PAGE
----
Aqueous Cream — thick, white, non-greasy cream prescribed (if you receive your prescriptions free from the NHS) or recommended (should you have to pay for prescriptions; it is cheaper to buy over the counter in a pharmacy) liberally by doctors for the symptomatic relief of eczema, or other similar conditions associated with dry skin.


Aqueous Cream is lanolin-free, so should you suffer from an allergy to that fabulous by-product of sheep's wool, have no fear, you can still use Aqueous Cream. It is rare that Aqueous Cream should cause an allergic reaction, but it is advised to stop using it and consult your doctor if this is the case.

Aqueous Cream might not be the easiest substance to apply — it can be difficult to rub-in and using too much will result in you resembling a snowman, or a milk bottle, or any other significantly white entity that you care to name — but it does help to alleviate the murderous itching that eczema causes. (The best description that I can offer is to imagine thousands of tiny red-hot pin-pricks brushing continually over a particular area of your skin.) Thankfully, Aqueous Cream can be applied as and when required. Furthermore, it can also be used as a substitute for soap, which is perhaps one of dry skin's worst enemies. Experience suggests that the most effective procedure when using Aqueous Cream as soap-substitute is to smear the cream generously over your body before getting into the shower or bath and then proceed to wash. After getting out of the shower or bath, rub a little more cream into your body before drying completely. Of course, eczema being what it is, be prepared to have to coat yourself once more in ten minutes' time.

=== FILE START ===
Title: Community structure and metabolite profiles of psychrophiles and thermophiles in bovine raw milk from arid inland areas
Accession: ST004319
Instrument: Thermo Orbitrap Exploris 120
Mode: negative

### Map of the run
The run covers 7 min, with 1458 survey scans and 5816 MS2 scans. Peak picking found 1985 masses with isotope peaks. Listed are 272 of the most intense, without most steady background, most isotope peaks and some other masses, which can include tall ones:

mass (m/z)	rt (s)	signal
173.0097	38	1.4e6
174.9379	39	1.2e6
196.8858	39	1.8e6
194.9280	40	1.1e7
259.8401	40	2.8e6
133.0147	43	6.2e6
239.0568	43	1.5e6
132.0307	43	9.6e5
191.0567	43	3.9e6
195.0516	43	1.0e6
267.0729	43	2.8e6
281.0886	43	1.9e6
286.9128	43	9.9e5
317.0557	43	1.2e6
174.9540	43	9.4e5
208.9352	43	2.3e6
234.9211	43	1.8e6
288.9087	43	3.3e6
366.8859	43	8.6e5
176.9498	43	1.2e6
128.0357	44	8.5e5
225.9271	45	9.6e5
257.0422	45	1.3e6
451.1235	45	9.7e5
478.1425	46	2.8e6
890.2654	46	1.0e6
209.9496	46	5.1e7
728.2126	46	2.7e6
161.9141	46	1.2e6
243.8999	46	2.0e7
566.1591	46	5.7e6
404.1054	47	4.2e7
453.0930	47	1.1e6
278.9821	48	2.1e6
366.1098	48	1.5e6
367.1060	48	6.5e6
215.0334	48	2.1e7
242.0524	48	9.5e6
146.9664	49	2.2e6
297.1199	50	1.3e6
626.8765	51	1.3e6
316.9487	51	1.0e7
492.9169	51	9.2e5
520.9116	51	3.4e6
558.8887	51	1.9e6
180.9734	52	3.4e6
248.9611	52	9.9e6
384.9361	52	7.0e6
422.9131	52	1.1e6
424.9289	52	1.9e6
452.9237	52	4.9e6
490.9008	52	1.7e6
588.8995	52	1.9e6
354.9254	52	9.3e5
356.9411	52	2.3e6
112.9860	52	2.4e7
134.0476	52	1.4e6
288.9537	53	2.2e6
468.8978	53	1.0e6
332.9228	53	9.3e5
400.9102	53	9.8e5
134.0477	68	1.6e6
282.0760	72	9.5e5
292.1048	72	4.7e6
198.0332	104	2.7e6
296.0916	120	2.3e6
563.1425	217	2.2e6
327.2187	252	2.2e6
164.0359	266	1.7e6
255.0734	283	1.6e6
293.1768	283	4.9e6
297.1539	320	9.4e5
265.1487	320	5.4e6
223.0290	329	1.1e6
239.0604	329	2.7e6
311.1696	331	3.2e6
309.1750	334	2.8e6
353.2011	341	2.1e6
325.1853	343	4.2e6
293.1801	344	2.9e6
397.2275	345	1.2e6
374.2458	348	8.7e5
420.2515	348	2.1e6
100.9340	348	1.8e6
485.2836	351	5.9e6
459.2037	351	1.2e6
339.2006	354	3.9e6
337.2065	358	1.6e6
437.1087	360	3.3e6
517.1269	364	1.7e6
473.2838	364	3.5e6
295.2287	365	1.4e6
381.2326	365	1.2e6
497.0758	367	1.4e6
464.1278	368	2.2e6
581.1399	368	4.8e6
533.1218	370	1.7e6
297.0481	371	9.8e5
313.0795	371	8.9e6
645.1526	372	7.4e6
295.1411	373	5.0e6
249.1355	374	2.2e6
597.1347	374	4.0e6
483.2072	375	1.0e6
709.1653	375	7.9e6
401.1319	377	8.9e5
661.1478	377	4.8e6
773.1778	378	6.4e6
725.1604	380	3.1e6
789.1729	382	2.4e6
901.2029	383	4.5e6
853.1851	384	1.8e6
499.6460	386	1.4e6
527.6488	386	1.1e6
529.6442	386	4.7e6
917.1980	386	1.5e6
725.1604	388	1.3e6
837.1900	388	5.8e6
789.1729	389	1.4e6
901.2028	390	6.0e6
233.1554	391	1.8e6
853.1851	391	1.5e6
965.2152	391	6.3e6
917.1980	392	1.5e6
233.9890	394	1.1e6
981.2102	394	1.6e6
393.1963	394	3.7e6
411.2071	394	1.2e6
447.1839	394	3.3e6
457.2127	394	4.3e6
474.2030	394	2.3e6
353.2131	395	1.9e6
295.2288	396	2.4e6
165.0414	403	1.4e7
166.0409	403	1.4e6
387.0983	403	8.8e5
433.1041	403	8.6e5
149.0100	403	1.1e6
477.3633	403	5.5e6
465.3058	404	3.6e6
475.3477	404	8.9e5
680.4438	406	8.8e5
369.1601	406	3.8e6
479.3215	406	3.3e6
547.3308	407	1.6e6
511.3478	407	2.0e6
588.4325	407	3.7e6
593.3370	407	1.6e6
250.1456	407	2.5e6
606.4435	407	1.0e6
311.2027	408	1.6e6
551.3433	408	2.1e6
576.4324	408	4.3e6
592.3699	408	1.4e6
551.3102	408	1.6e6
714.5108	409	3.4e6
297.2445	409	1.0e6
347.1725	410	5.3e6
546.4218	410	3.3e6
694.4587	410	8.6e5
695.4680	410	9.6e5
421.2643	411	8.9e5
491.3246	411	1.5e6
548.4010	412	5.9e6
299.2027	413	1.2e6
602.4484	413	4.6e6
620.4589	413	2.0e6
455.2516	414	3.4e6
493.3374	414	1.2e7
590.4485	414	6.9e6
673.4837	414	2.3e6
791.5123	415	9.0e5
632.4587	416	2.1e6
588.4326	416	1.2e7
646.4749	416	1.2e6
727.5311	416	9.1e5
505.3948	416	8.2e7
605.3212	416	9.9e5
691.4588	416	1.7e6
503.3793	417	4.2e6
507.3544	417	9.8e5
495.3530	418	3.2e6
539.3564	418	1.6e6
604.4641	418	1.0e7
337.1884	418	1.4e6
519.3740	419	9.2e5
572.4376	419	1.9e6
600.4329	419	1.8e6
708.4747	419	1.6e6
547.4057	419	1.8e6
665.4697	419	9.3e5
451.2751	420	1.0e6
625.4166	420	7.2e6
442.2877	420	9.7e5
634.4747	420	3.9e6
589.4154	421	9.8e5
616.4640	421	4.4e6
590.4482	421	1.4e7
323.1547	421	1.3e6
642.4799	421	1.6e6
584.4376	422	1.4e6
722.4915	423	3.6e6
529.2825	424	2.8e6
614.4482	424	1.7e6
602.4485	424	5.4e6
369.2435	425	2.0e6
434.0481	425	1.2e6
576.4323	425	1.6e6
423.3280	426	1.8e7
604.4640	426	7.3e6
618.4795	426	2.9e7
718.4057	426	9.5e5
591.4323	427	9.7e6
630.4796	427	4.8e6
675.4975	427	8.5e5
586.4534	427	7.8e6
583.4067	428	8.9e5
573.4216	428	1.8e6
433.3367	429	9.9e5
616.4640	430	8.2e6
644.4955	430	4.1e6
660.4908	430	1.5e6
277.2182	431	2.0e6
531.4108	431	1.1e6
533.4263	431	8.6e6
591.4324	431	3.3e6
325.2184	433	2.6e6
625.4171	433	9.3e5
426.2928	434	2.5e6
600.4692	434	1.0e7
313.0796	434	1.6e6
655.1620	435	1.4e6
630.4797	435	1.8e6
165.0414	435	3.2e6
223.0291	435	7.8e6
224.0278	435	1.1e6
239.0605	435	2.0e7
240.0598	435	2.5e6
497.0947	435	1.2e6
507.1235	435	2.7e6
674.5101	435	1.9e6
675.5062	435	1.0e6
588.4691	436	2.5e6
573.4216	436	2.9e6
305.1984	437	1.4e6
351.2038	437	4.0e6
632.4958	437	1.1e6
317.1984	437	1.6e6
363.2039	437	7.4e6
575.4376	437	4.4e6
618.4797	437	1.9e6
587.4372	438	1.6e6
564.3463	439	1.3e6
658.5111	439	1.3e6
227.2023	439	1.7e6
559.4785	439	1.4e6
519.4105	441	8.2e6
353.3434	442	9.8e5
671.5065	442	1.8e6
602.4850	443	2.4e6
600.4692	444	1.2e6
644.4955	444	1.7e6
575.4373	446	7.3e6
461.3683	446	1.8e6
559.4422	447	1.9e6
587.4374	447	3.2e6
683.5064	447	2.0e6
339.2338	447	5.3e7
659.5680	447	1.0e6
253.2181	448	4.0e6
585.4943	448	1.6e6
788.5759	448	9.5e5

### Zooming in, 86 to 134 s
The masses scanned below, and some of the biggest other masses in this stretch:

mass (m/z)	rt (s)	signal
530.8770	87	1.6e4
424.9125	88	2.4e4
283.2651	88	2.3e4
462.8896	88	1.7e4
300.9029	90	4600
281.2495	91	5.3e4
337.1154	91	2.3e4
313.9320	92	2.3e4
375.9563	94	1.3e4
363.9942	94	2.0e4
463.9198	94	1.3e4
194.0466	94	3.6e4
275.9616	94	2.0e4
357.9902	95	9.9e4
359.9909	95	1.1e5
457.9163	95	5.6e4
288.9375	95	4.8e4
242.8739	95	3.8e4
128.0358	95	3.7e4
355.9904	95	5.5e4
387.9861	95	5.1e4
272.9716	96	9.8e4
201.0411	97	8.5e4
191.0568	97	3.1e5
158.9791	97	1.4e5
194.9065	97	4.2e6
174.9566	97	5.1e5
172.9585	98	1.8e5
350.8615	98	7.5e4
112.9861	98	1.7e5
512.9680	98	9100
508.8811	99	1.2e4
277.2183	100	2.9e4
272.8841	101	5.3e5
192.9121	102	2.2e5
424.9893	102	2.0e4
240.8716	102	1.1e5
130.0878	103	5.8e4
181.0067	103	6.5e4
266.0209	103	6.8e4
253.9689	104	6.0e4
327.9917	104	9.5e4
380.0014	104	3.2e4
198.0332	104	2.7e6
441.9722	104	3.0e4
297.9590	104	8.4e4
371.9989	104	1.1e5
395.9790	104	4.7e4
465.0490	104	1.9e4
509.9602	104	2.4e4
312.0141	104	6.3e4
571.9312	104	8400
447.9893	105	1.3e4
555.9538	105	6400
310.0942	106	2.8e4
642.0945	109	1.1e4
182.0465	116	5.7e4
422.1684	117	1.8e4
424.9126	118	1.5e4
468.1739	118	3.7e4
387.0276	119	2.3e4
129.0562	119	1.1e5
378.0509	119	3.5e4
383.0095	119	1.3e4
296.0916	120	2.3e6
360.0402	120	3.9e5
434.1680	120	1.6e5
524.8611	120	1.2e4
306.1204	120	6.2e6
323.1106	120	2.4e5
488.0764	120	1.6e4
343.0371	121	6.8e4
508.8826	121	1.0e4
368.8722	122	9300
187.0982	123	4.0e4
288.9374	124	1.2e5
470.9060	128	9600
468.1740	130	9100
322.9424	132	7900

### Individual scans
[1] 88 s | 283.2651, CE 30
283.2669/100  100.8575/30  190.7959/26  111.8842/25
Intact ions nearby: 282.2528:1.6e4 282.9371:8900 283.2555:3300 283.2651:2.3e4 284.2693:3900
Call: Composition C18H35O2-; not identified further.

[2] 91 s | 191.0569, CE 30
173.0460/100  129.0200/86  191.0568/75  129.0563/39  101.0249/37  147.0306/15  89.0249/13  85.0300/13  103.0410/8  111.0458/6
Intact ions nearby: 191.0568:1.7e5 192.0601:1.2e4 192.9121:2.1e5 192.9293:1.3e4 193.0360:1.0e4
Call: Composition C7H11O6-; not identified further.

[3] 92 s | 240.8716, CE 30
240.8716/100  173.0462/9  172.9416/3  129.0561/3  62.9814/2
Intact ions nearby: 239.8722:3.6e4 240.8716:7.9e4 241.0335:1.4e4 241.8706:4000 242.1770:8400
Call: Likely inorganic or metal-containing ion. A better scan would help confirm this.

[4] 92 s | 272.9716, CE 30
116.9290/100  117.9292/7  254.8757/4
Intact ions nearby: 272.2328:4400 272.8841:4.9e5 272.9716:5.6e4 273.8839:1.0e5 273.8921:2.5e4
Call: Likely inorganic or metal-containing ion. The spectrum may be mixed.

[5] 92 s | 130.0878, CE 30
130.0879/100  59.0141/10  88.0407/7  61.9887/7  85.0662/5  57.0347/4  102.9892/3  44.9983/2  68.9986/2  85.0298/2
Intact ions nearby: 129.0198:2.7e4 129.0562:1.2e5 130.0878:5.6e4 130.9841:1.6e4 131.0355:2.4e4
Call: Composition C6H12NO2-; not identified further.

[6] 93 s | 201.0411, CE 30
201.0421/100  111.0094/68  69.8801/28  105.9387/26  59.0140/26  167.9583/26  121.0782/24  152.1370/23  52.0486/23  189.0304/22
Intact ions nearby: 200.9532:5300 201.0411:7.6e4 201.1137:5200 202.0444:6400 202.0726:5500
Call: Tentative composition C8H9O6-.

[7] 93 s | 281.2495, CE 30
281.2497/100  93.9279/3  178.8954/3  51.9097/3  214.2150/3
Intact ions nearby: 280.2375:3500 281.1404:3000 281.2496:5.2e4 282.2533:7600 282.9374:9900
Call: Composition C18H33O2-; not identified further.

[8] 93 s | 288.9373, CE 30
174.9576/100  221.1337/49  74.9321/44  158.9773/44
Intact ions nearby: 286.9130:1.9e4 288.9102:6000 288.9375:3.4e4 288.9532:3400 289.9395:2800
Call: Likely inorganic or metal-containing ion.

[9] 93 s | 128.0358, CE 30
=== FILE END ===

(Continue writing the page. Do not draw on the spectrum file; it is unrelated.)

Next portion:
Log in or register to write something here or to contact authors.